By Charlie Maybee
Becky Krill’s new album, Little Girl, shows the Brooklyn-based singer-songwriter spreading her musical wings with a slew of guitar-driven songs with strong pop sensibilities. Within the first few tracks, it becomes clear that the titular little girl is Krill herself recalling key moments from her past. As she becomes an early lyrical motif referenced multiple times, she sets up a larger narrative arc about self-reflection and learning to grow from challenging situations that echoes throughout the album.
It’s specifically worth highlighting the song “Bubble,” the album’s leading single, for its blunt take on handling oppressive systems of power based on identity. When speaking about its creation, Krill explains that it “explores how our gender, race, and overall identities can put us in harm’s way and encourages everyone (especially young women) to stand up to bullies, racists, chauvinists, and oppressors of all kinds.”
Lyrically, she reproduces some memories, yet formative memories as examples for us to look out for in our own lives. Within this vulnerability, there is a complimentary strength as we experience the complicated space between being simultaneously sad yet encouraged. Krill knows how to musically fan the fire in a person’s spirit.
Overall, this is a wonderful addition to Becky Krill’s body of work. With stellar production and songwriting, this is an earnest album with a lot of heart. It’s a matter of time before these songs inevitably find themselves on playlists everywhere, so be sure to include them on your own. Personally, I think the album functions perfectly as a post-workday soundtrack. It’s just the uplift I need after a long day.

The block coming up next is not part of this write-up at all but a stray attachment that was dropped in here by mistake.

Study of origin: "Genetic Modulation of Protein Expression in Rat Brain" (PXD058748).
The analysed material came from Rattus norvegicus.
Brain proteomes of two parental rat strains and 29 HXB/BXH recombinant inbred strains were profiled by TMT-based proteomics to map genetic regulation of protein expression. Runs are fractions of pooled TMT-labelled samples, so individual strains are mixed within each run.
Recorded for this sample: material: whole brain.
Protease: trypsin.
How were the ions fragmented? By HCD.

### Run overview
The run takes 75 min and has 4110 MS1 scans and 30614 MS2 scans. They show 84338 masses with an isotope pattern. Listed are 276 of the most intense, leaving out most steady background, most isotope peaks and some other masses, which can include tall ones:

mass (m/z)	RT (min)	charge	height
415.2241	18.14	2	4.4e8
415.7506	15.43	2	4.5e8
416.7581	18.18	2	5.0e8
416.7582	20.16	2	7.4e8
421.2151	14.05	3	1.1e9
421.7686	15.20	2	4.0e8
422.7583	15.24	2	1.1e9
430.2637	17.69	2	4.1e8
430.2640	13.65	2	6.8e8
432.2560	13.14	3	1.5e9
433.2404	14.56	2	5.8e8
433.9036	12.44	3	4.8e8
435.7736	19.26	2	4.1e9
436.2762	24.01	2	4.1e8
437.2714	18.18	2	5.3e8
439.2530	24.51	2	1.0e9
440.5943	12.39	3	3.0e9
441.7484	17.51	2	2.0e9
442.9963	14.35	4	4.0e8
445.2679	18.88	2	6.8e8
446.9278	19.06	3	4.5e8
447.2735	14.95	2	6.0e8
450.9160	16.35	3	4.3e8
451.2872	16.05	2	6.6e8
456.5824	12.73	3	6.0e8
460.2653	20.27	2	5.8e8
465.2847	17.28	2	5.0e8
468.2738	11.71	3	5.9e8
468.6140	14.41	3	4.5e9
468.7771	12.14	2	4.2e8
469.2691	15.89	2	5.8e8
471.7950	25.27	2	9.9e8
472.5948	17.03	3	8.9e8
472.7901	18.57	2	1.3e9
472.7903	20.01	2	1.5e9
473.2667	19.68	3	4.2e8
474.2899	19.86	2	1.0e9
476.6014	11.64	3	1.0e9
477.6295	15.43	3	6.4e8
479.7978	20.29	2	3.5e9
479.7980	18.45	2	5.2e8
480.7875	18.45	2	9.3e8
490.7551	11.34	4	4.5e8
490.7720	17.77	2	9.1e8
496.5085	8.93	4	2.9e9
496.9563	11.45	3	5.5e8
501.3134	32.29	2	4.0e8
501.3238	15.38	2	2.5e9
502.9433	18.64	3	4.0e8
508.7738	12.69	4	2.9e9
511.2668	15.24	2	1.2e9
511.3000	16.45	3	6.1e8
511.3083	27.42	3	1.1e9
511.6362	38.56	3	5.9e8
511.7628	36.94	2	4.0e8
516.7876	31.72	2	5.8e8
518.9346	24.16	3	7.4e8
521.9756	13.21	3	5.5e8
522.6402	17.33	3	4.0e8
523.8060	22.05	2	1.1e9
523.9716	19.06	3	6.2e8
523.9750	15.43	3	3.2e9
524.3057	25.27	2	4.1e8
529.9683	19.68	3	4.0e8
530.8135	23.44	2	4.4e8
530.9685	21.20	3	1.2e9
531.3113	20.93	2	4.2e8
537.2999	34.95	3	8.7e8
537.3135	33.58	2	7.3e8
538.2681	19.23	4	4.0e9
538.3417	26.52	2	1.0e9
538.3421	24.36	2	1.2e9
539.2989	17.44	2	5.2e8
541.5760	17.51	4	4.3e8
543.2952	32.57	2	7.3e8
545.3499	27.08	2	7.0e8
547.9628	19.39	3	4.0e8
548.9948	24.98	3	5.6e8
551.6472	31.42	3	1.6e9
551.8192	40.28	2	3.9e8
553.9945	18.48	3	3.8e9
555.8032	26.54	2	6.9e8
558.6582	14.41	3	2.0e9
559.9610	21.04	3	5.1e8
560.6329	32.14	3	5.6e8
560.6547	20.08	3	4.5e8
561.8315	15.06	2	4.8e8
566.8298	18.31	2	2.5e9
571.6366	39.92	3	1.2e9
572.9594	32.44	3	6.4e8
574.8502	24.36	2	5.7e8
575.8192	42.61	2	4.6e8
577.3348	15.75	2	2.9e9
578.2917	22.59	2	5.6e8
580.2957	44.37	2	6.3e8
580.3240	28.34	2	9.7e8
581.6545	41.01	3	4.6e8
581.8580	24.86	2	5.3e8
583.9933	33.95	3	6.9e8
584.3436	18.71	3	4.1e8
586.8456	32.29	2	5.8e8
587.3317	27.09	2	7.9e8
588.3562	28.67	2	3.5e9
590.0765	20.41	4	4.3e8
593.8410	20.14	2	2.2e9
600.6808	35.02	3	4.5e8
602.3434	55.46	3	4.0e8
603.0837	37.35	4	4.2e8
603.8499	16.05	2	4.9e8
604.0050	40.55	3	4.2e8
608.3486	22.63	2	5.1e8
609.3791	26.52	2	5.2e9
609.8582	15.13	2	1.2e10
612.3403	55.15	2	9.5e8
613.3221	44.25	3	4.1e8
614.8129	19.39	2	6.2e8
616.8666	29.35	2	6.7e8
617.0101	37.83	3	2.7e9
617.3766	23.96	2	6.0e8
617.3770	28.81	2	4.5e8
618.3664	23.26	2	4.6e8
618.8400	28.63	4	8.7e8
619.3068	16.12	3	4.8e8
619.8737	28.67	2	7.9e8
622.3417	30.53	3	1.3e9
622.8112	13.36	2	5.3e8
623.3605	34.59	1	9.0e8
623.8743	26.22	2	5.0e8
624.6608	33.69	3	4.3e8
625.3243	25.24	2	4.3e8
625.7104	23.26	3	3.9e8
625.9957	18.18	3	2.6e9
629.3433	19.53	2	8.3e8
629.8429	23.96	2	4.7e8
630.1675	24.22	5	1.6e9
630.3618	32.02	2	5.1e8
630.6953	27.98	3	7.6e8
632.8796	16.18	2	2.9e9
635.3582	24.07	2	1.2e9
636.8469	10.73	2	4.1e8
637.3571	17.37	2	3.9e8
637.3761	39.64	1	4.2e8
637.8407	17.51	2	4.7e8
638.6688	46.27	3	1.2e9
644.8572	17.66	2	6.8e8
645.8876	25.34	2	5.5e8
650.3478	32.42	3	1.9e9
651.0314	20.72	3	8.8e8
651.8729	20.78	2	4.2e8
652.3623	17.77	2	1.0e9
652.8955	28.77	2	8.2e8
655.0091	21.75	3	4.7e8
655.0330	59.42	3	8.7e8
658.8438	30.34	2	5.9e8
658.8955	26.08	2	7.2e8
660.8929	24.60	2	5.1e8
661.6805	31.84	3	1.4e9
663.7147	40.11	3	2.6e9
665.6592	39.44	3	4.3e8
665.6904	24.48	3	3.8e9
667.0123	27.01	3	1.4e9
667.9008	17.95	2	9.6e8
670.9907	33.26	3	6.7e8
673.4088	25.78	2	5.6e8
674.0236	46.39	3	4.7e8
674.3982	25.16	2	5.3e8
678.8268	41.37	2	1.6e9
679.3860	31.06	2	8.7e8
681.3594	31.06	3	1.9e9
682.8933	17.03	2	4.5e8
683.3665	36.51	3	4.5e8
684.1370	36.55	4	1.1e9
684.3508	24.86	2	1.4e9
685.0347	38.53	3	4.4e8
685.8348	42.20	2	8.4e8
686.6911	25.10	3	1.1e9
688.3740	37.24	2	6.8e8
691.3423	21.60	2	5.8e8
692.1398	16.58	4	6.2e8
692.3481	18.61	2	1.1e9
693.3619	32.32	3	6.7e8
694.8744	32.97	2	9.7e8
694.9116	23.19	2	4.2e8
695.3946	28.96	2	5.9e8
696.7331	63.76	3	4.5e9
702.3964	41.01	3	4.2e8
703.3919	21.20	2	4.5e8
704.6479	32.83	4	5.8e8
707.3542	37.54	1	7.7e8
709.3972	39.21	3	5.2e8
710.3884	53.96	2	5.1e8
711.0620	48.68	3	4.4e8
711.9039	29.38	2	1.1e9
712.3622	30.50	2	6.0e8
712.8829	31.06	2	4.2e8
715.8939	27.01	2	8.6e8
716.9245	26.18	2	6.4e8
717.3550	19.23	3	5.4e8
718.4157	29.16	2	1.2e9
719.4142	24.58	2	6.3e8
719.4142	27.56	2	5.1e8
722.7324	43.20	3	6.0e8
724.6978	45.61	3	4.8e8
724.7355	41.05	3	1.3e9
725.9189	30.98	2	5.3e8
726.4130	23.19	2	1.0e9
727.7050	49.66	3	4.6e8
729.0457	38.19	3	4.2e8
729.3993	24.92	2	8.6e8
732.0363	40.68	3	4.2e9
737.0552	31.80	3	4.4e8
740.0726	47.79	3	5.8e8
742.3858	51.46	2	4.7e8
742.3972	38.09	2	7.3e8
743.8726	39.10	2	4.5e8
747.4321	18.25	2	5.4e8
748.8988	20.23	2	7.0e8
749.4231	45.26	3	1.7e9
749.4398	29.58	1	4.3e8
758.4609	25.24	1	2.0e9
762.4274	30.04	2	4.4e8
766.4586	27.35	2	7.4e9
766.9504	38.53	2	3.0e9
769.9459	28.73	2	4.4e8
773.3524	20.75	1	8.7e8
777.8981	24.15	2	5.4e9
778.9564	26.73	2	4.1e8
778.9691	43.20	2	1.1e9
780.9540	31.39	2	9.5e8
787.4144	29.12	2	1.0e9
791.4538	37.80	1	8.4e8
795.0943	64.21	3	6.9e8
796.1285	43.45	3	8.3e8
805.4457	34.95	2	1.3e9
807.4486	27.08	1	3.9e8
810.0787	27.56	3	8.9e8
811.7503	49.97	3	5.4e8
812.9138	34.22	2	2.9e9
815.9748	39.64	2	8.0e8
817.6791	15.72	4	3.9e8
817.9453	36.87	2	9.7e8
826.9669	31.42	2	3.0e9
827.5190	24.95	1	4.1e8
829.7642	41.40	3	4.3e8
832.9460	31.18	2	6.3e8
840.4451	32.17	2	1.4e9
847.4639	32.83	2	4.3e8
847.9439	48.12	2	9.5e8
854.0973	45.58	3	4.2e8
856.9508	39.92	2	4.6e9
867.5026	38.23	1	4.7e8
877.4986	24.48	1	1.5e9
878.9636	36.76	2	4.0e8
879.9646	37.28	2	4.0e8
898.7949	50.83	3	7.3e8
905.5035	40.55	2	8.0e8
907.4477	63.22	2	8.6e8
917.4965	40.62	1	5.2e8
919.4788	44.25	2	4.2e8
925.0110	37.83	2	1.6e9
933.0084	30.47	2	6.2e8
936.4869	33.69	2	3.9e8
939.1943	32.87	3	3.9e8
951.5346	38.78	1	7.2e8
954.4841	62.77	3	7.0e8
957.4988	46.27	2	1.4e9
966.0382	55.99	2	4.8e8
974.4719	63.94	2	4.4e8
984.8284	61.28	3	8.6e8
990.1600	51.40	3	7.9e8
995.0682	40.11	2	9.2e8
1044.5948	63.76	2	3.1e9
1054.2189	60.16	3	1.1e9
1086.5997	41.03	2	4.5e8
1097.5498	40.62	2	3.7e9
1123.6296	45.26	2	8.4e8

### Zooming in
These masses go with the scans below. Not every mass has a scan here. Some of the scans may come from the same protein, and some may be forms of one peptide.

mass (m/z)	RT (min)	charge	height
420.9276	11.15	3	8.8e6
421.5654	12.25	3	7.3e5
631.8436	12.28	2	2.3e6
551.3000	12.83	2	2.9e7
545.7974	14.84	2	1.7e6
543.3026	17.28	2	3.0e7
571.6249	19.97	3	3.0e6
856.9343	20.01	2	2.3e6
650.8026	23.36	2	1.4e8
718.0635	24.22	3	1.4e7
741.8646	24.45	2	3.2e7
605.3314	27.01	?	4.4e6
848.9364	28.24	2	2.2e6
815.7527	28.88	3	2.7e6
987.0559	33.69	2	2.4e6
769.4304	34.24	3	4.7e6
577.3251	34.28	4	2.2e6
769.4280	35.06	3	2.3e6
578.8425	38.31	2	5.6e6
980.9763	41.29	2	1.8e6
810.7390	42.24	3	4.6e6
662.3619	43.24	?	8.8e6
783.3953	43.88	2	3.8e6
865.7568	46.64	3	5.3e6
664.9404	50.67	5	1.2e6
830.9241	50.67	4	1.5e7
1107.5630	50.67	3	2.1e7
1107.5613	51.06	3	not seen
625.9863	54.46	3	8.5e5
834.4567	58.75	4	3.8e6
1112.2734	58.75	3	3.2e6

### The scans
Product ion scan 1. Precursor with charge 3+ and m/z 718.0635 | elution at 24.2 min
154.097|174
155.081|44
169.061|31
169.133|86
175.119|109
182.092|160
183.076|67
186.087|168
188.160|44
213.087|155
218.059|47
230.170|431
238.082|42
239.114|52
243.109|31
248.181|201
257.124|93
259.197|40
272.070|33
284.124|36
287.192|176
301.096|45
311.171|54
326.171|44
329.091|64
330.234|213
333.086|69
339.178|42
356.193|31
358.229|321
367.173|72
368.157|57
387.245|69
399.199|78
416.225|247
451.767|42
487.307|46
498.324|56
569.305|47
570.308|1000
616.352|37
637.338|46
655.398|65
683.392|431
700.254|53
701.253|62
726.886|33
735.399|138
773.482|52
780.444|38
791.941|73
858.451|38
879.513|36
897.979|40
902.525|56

Little Girl can be streamed on Spotify, Apple Music, YouTube, Bandcamp, and SoundCloud.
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Charlie Maybee is a dancer, musician, educator, and writer based in Charleston, South Carolina who currently teaches with the Dance Program at the College of Charleston. His primary work as an artist is with his performing collective, Polymath Performance Project, through which he makes interdisciplinary performance art that centers tap dance as the primary medium of expression and research. He also currently plays rhythm guitar for the Charleston-based punk band, Anergy, and releases music as a solo artist under the name Nox Eterna.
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The album is a labor of love that Soft Punch, the stage name of Rye Thomas, has been working on for years since the diagnosis of his chronic illness. It takes you through the highs and lows, mourning the freedom lost, and celebrating the things that he is grateful for in his day to day life. I had the opportunity to sit down and talk to him about his process of writing the album.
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